Tissue Storage Conditions
Storage Containers and Specimen Size
Tissue specimens should be stored in storage containers that are structurally stable and ensure stability at freezing cold temperatures. The freezing and thawing of samples should be kept at a minimum to avoid introducing contaminants or damaging biological markers, which would make analysis unreliable. It is recommended that tissue specimens be divided into smaller portions and frozen in separate containers to reduce these possibilities. There is no “minimal size” that is recommended for storage. The best practice is that the specimen should be reasonably sized for the storage space and resources of the facility.
High-density shelves increase storage cabinet capacity for cassette, microscope slides, or paraffin block storage. Most laboratories require more cabinet space for tissue storage. Finding high-density cabinets tailored to leave little wasted space is excellent for storing tissue and paraffin blocks. High-density cabinets can be adjusted, so that paraffin blocks stack together and sit in cabinets with no added space between one another. Proper storage cabinets will extend to the top of a storage room to prevent wasted overhead space. Storing tissue through paraffin blocks in a cabinet makes it easy to handle increased storage without complications.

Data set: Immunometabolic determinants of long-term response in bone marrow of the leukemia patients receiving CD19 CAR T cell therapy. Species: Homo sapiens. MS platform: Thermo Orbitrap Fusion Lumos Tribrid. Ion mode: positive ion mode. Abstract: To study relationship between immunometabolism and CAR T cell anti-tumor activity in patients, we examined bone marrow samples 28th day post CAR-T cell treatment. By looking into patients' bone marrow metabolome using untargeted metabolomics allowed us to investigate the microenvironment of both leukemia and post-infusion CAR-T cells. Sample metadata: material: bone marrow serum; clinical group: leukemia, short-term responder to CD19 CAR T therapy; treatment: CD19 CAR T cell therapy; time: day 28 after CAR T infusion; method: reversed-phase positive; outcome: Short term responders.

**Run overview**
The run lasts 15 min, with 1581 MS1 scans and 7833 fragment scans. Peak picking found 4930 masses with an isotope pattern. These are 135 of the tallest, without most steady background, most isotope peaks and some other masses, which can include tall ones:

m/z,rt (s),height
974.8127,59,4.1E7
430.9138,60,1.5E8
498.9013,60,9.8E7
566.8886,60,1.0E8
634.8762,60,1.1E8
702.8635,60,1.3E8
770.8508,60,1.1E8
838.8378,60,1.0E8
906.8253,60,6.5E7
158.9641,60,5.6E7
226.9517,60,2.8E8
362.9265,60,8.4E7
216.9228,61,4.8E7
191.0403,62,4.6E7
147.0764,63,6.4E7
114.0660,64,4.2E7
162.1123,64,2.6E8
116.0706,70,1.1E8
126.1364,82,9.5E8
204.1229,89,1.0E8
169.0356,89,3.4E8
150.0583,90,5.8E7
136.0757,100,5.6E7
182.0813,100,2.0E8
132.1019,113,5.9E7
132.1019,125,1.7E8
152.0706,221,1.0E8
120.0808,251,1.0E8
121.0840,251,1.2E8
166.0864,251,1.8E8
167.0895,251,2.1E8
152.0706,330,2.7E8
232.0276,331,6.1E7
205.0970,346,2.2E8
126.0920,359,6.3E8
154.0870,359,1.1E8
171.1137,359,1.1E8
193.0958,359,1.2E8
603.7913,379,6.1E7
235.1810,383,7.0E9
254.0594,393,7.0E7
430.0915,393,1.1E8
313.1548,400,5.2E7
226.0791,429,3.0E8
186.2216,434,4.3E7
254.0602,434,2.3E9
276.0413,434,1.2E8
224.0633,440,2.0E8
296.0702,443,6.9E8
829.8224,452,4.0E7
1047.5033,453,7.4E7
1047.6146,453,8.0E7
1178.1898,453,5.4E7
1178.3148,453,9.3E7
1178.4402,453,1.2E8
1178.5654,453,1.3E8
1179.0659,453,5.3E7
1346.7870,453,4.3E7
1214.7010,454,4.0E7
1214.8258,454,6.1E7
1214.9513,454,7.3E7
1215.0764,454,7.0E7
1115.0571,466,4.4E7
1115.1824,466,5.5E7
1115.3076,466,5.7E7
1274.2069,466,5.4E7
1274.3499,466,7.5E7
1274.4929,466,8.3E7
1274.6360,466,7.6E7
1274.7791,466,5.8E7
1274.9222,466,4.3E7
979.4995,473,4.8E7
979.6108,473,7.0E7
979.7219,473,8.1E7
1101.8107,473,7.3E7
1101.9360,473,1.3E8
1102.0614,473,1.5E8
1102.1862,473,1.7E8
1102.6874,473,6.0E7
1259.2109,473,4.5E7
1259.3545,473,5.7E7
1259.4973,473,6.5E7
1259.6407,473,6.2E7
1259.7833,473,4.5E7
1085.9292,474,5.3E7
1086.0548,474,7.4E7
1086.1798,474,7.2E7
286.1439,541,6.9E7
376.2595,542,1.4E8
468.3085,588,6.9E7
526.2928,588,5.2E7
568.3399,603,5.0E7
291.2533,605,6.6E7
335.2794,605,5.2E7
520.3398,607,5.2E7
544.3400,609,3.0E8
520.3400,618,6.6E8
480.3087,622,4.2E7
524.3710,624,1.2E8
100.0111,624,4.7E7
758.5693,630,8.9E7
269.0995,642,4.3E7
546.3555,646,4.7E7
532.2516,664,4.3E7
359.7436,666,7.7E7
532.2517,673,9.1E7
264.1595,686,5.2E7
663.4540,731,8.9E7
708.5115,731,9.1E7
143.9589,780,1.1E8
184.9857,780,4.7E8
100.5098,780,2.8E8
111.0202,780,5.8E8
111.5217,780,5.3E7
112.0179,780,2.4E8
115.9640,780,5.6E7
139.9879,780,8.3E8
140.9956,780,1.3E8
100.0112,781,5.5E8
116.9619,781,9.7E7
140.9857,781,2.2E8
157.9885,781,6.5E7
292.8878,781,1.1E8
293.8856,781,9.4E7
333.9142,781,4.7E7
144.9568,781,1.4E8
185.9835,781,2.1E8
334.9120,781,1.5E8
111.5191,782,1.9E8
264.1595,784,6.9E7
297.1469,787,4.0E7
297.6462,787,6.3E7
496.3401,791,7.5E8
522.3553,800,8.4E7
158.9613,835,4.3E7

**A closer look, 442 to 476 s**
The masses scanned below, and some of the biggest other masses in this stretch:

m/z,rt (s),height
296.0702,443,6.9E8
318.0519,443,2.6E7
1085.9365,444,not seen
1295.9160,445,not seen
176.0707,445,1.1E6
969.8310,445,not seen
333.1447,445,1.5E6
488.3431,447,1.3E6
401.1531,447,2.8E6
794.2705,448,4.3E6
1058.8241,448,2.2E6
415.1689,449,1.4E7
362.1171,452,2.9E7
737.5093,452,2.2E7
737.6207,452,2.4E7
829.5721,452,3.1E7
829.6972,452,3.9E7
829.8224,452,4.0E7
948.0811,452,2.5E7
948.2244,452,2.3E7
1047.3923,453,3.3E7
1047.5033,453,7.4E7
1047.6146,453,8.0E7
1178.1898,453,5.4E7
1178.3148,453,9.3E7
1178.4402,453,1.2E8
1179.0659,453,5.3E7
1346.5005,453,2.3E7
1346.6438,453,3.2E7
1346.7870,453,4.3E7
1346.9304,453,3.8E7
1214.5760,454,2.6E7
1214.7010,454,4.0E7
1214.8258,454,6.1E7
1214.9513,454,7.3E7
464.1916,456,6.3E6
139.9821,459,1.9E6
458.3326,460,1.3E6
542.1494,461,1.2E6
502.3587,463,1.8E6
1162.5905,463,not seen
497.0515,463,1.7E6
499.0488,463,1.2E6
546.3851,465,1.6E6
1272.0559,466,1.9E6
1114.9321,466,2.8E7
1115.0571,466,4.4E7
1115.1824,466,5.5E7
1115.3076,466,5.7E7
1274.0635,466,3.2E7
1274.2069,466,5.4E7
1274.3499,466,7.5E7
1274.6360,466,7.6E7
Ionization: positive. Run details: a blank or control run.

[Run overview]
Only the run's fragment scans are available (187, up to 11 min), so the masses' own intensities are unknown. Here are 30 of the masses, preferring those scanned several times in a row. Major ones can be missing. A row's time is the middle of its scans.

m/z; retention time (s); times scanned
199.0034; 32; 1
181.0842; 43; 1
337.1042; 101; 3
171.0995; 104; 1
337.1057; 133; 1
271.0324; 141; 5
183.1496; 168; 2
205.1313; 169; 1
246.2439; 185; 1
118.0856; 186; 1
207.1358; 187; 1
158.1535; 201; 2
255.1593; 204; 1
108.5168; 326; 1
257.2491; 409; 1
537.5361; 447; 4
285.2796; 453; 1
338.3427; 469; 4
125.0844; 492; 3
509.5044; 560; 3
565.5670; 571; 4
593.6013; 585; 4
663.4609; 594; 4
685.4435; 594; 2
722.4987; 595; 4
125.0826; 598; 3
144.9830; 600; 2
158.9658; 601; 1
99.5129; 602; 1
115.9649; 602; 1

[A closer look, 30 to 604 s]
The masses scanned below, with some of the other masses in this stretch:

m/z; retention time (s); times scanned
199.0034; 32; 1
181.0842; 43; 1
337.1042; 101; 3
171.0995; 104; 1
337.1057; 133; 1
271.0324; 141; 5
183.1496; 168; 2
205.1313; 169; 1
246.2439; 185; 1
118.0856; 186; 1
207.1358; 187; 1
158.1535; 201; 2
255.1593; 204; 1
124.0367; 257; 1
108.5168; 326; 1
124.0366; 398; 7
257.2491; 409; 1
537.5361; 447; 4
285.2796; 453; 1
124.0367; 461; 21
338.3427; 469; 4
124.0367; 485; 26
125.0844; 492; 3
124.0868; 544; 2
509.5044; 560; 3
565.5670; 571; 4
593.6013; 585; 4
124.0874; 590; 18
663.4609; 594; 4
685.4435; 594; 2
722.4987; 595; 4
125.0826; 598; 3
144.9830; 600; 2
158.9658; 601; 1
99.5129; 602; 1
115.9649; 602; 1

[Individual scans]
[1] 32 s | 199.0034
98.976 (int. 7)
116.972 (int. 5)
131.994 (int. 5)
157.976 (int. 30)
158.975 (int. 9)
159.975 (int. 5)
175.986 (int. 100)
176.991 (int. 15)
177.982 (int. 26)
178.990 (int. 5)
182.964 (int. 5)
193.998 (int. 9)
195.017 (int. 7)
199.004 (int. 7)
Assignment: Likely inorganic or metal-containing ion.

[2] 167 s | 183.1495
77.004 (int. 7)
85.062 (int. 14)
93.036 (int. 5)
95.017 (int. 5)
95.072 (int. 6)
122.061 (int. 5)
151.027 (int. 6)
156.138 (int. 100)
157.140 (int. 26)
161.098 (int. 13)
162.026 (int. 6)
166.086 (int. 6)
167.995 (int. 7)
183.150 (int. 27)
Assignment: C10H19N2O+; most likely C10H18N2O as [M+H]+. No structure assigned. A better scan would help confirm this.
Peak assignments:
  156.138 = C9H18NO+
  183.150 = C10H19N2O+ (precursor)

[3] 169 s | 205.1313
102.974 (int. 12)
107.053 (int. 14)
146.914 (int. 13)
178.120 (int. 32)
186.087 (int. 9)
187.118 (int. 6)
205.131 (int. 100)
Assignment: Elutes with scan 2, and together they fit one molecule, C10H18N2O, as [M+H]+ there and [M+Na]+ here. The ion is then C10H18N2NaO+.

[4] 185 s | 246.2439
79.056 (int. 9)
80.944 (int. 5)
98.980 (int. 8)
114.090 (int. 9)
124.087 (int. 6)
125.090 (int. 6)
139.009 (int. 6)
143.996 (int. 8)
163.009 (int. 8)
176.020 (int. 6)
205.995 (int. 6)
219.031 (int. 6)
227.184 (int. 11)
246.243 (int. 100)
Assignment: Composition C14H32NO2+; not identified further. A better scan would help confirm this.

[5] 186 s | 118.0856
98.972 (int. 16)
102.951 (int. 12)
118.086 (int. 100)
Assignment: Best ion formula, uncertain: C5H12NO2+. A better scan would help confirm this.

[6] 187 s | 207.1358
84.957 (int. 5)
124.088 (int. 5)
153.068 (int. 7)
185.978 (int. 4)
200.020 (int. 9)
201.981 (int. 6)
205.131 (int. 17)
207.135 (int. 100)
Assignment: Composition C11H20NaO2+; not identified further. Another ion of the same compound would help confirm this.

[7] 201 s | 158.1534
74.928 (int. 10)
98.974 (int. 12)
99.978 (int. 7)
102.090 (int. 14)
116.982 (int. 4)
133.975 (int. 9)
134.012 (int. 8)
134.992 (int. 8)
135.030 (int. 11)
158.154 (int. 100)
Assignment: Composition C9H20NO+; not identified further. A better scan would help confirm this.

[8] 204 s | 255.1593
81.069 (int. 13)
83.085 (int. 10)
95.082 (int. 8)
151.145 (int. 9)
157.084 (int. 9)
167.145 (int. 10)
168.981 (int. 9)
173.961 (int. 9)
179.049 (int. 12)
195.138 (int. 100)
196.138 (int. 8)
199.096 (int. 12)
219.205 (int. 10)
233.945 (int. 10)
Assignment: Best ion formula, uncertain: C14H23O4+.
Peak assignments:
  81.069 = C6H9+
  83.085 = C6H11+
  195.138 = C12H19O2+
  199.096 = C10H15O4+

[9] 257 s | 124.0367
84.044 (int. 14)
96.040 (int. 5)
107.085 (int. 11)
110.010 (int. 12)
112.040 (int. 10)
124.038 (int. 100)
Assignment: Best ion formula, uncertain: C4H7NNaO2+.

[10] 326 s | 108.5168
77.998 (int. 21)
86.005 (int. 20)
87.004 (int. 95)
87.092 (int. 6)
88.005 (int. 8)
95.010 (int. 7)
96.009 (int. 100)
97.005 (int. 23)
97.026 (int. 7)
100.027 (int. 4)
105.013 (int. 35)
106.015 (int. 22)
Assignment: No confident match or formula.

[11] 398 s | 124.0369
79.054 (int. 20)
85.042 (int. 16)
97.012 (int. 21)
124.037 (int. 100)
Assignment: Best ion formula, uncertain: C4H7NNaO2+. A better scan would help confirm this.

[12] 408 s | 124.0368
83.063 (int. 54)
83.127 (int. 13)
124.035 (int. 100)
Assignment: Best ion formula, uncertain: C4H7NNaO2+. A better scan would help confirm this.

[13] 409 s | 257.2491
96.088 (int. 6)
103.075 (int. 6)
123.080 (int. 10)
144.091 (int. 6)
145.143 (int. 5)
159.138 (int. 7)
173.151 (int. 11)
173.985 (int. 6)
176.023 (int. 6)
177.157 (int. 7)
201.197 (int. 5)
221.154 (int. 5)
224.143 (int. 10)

Temperature storage must be consistent with maintaining cell integrity and preventing degradation. Most tissue banks store specimens at -70℃ or lower in ultracold freezers such as the Stirling Ultracold SU780XLE or SU105UE for longer terms. Tissue samples should never be stored in self-defrosting freezers as it will cause samples to get freezer burn. Specimens can be transported in either dry ice or a portable ultra-cold freezer such as the ULT25NEU.